Art hoppers find creativity in pop-up spots in SuperiorTenby Owens bought the space at 1112 Tower Ave. from the city of Superior for a dollar a decade ago. The joke at the time was: The city should have paid her a dollar.
By: Christa Lawler, Duluth News Tribune
Tenby Owens bought the space at 1112 Tower Ave. from the city of Superior for a dollar a decade ago. The joke at the time was: The city should have paid her a dollar.
The century-old building was born as a pharmacy and became an Italian restaurant. It had been abandoned for 20 years when Owens bought it, and old photos show a decrepit spot that resembled the dingiest of basements. Since renovating it, the space has held a sewing store, guitar shop and tea shop. Now it is without a tenant again — but it’s not unoccupied.
During Saturday’s Art for Earth Day Gallery Hop it was reincarnated as a boutique filled with large-scale portraits of women and
ceramic sculptures — “(Re)emergence,” an art exhibition by Oulu artist Tonja Sell.
The 22nd annual gallery hop included open houses at more than 20 galleries in Duluth and Superior and an eARTh bus to transport art hoppers through the Twin Ports.
Owens’ store is one of four Phantom Galleries in Superior, pop-up spots that temporarily host art exhibitions.
The concept gives people a reason to notice the empty store — and consider renting — and a spot for Sell to show — and potentially sell — her work.
“This is such a perfect fit,” Owens said. “As property owner, you want people to come through and look at it. And it’s wonderful exposure for Tonya.”
While gallery hoppers stopped to talk art with Sell, Owens said she had heard from at least five visitors who were interested in the property.
Sell, who has a background in commercial
illustration, recently has returned to art after taking an 18-year hiatus.
She has been experimenting with ceramics — which she immediately took to, a credit to her background, she said. Her father is behind Oulu Glass. Sell also does portrait work, with a vintage-modern mix. She recently has begun dabbling in collage and textures.
“I haven’t shown locally,” Sell said. “I wanted to be a part of what’s going on here. There is a great attempt to make things happen in Superior. I wanted to be a part of it.”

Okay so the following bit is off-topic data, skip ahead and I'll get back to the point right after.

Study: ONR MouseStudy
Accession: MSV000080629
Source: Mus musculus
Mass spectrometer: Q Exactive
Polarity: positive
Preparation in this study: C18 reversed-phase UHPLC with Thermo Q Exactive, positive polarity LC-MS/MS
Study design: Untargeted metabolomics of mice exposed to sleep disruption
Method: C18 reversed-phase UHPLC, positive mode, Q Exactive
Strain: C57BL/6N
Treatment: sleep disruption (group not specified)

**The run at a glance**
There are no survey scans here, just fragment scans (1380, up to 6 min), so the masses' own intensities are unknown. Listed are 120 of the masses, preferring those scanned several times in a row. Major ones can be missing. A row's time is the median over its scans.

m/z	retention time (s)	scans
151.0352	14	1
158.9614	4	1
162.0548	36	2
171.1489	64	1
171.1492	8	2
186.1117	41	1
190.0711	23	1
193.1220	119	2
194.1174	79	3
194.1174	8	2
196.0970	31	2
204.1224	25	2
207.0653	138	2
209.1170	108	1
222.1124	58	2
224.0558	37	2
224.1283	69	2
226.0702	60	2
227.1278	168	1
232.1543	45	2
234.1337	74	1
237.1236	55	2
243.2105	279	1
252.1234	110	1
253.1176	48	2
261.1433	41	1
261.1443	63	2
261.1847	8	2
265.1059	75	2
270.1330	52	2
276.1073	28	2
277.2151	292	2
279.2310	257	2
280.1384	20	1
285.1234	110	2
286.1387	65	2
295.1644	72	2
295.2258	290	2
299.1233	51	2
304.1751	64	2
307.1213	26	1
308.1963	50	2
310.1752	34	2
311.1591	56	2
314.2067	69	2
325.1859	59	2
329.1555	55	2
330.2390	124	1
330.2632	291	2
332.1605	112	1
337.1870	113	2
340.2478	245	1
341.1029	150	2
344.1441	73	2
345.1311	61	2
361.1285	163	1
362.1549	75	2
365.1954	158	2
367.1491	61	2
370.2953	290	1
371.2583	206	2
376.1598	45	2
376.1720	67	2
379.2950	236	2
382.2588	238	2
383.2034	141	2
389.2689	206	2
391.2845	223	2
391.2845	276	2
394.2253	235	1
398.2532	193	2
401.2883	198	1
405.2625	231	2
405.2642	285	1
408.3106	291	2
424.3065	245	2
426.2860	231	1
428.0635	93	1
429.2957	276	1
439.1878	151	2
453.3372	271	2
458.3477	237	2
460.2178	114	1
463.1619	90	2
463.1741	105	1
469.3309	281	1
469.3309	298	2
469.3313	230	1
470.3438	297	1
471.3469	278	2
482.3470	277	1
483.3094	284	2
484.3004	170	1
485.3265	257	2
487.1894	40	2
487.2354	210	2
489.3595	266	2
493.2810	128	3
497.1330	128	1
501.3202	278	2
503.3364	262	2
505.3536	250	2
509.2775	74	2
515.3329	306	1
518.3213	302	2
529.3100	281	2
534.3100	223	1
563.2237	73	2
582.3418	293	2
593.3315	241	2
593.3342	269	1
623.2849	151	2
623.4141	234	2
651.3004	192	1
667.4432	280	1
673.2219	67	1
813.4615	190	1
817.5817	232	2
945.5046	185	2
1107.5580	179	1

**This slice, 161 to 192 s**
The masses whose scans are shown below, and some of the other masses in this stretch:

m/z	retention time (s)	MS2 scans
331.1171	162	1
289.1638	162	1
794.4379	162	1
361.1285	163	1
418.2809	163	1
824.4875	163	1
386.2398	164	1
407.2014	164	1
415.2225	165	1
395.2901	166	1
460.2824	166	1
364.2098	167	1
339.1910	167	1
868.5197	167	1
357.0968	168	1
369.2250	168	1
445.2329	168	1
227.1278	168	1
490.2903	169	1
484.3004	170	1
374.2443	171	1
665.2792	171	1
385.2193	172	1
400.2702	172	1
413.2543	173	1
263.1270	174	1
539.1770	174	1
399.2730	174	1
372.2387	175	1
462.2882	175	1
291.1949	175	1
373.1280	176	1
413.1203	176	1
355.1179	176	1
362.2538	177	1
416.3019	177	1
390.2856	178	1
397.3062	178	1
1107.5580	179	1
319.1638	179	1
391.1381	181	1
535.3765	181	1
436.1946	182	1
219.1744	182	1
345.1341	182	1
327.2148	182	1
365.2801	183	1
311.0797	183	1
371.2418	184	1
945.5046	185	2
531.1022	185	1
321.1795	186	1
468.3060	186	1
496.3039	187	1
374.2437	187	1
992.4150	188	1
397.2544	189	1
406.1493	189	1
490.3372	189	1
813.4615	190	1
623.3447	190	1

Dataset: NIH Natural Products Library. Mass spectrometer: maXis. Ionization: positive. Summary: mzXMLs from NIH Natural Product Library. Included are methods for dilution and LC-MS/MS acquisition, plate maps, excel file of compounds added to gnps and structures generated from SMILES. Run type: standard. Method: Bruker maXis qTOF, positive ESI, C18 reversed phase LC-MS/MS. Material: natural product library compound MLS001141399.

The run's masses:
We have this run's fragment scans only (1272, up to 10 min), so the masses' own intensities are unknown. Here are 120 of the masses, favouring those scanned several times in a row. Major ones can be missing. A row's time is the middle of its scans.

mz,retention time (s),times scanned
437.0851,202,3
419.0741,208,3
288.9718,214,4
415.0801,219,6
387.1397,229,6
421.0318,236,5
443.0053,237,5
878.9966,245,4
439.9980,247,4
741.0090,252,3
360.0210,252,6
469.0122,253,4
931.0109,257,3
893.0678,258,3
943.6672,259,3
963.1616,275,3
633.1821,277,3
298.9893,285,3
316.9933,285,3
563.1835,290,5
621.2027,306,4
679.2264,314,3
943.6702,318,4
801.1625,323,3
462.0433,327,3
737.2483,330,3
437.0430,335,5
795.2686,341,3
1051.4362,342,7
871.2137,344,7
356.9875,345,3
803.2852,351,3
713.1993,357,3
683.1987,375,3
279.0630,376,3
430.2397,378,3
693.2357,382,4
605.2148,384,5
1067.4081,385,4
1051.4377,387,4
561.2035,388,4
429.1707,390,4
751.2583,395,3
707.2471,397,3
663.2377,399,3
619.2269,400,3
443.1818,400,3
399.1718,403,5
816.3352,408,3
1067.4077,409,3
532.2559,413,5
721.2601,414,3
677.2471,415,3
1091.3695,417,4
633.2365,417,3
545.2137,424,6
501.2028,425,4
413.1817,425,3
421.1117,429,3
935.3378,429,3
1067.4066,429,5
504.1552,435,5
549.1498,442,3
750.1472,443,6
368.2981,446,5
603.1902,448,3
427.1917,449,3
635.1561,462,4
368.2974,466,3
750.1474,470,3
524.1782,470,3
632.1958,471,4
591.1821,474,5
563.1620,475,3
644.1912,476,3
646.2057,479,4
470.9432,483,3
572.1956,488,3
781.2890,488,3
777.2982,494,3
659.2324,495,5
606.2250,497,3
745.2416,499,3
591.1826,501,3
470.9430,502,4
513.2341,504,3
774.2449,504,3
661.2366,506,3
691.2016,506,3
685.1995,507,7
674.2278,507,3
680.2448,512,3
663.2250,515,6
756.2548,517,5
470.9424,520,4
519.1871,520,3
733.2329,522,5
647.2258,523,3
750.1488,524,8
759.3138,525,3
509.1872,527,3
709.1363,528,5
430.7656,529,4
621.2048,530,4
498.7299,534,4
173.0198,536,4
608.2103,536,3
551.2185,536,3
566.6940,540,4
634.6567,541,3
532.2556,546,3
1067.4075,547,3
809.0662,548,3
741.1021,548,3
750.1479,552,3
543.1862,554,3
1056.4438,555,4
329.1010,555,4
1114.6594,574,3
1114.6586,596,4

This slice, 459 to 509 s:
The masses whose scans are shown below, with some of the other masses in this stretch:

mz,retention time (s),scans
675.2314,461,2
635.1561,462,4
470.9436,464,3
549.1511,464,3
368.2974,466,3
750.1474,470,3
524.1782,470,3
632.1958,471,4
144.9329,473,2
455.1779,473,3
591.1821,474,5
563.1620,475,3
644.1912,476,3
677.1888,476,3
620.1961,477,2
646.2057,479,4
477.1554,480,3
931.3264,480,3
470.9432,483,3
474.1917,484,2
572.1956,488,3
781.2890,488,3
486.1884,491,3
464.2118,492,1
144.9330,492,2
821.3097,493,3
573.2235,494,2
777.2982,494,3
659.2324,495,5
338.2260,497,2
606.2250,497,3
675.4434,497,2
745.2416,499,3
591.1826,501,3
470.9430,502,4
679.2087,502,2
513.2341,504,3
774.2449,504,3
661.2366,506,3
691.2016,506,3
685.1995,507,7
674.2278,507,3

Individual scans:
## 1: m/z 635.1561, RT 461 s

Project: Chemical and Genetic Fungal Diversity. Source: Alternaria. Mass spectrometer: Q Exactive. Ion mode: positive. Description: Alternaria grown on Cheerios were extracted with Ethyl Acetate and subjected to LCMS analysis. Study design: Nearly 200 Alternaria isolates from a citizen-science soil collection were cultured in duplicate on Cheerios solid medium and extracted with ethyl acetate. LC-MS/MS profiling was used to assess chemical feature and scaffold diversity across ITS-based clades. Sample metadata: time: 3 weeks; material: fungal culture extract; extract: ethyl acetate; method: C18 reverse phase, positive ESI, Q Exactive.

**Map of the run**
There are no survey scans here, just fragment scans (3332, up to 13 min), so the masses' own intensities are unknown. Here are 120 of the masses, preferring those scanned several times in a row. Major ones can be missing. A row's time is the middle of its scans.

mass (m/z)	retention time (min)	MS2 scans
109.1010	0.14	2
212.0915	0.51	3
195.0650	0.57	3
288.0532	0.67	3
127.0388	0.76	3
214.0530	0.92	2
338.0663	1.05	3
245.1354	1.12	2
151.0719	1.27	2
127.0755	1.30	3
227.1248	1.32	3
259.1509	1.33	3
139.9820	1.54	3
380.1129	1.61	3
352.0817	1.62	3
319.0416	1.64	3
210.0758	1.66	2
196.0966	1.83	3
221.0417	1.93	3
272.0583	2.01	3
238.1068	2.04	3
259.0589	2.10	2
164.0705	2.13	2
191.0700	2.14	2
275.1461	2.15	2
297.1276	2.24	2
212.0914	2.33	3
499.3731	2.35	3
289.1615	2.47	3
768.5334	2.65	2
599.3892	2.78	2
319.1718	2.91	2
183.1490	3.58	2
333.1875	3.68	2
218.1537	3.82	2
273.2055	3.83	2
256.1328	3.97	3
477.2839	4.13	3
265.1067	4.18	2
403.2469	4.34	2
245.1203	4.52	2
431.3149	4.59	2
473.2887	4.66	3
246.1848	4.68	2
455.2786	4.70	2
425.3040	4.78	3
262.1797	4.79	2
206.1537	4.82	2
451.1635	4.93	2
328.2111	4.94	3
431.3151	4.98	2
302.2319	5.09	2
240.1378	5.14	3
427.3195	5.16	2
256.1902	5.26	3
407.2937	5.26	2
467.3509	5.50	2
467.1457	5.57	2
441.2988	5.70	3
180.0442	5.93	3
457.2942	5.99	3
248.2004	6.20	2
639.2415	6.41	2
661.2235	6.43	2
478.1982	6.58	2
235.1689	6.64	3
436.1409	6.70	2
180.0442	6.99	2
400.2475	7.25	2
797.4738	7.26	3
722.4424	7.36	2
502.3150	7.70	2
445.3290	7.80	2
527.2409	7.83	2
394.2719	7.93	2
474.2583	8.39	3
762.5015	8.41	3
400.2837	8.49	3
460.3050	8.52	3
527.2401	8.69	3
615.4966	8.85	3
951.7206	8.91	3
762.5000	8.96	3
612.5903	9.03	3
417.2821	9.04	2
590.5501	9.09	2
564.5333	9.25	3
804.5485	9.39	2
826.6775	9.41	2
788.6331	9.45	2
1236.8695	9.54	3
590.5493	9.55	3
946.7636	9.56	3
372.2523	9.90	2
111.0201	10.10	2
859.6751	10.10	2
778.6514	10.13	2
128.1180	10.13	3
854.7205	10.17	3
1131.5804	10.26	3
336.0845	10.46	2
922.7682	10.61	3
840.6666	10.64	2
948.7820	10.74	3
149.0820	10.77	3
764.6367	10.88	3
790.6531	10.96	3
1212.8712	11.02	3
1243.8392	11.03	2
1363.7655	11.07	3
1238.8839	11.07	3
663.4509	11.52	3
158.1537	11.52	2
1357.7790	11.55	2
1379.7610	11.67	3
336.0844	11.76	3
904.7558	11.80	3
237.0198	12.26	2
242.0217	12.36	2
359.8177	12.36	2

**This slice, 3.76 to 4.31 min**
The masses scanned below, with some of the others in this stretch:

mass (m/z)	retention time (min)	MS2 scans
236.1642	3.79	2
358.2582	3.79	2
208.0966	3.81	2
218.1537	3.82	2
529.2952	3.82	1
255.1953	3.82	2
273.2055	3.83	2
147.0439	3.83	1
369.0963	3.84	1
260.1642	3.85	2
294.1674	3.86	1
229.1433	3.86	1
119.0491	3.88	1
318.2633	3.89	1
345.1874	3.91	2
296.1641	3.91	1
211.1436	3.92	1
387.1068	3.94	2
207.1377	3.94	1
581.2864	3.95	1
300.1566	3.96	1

The combination of the store and Sell’s work were a match made by Erika Mock, director of Phantom Galleries, who said people were waiting to get into the exhibition when it opened Saturday morning.
“That’s one thing I like to do,” Mock said. “It’s part of the curating, to work with what the space asks for.”
This is the second year of Phantom Galleries. In 2011, there were seven
installations, Mock said. Shows last about two months.
One feature of Phantom Galleries: its installations can be run without the artist present, the artwork visible all day every day. Two of the galleries during the gallery hop were quick-hit stops, just images behind glass and short write-ups about the artists, but no artists on hand. Erik Pearson’s show “Hiked out Reeling in the Rush” is in an empty corner store at 1302 Tower Ave. and includes a sculptural scene — an old man with an accordion in a boat with a mermaid out front. His paintings were in another window. Across the street Cecilia Ramon, Sheila Packa and Kathy McTavish are sharing space at 1215 Tower Ave. for a multimedia mix of artwork.
Artists Ellen Sandbeck, who works with paper cutting, and Jim Grittner, who works with clay, are sharing space at 1412 Tower Ave., a former coffee shop. Sandbeck specifically hung her show with the off-hours passerby in mind. There are banners advertising her “Buddha a Day” project hung at an angle to make the room seem smaller, and to better showcase her work.
Sandbeck spent a year creating one paper-cut Buddha every day. She would find an image — perhaps Buddha lounging or wearing glasses — and create the piece by making cuts into linen paper with cuticle scissors. Her exhibition includes some of the Buddha work, as well as pieces from her follow-up project: paper-cuts of demons.
Mock said the timing is right for Phantom Galleries.
“We’re at a place in culture where people are asking for art and to engage with art and to have different experiences,” she said.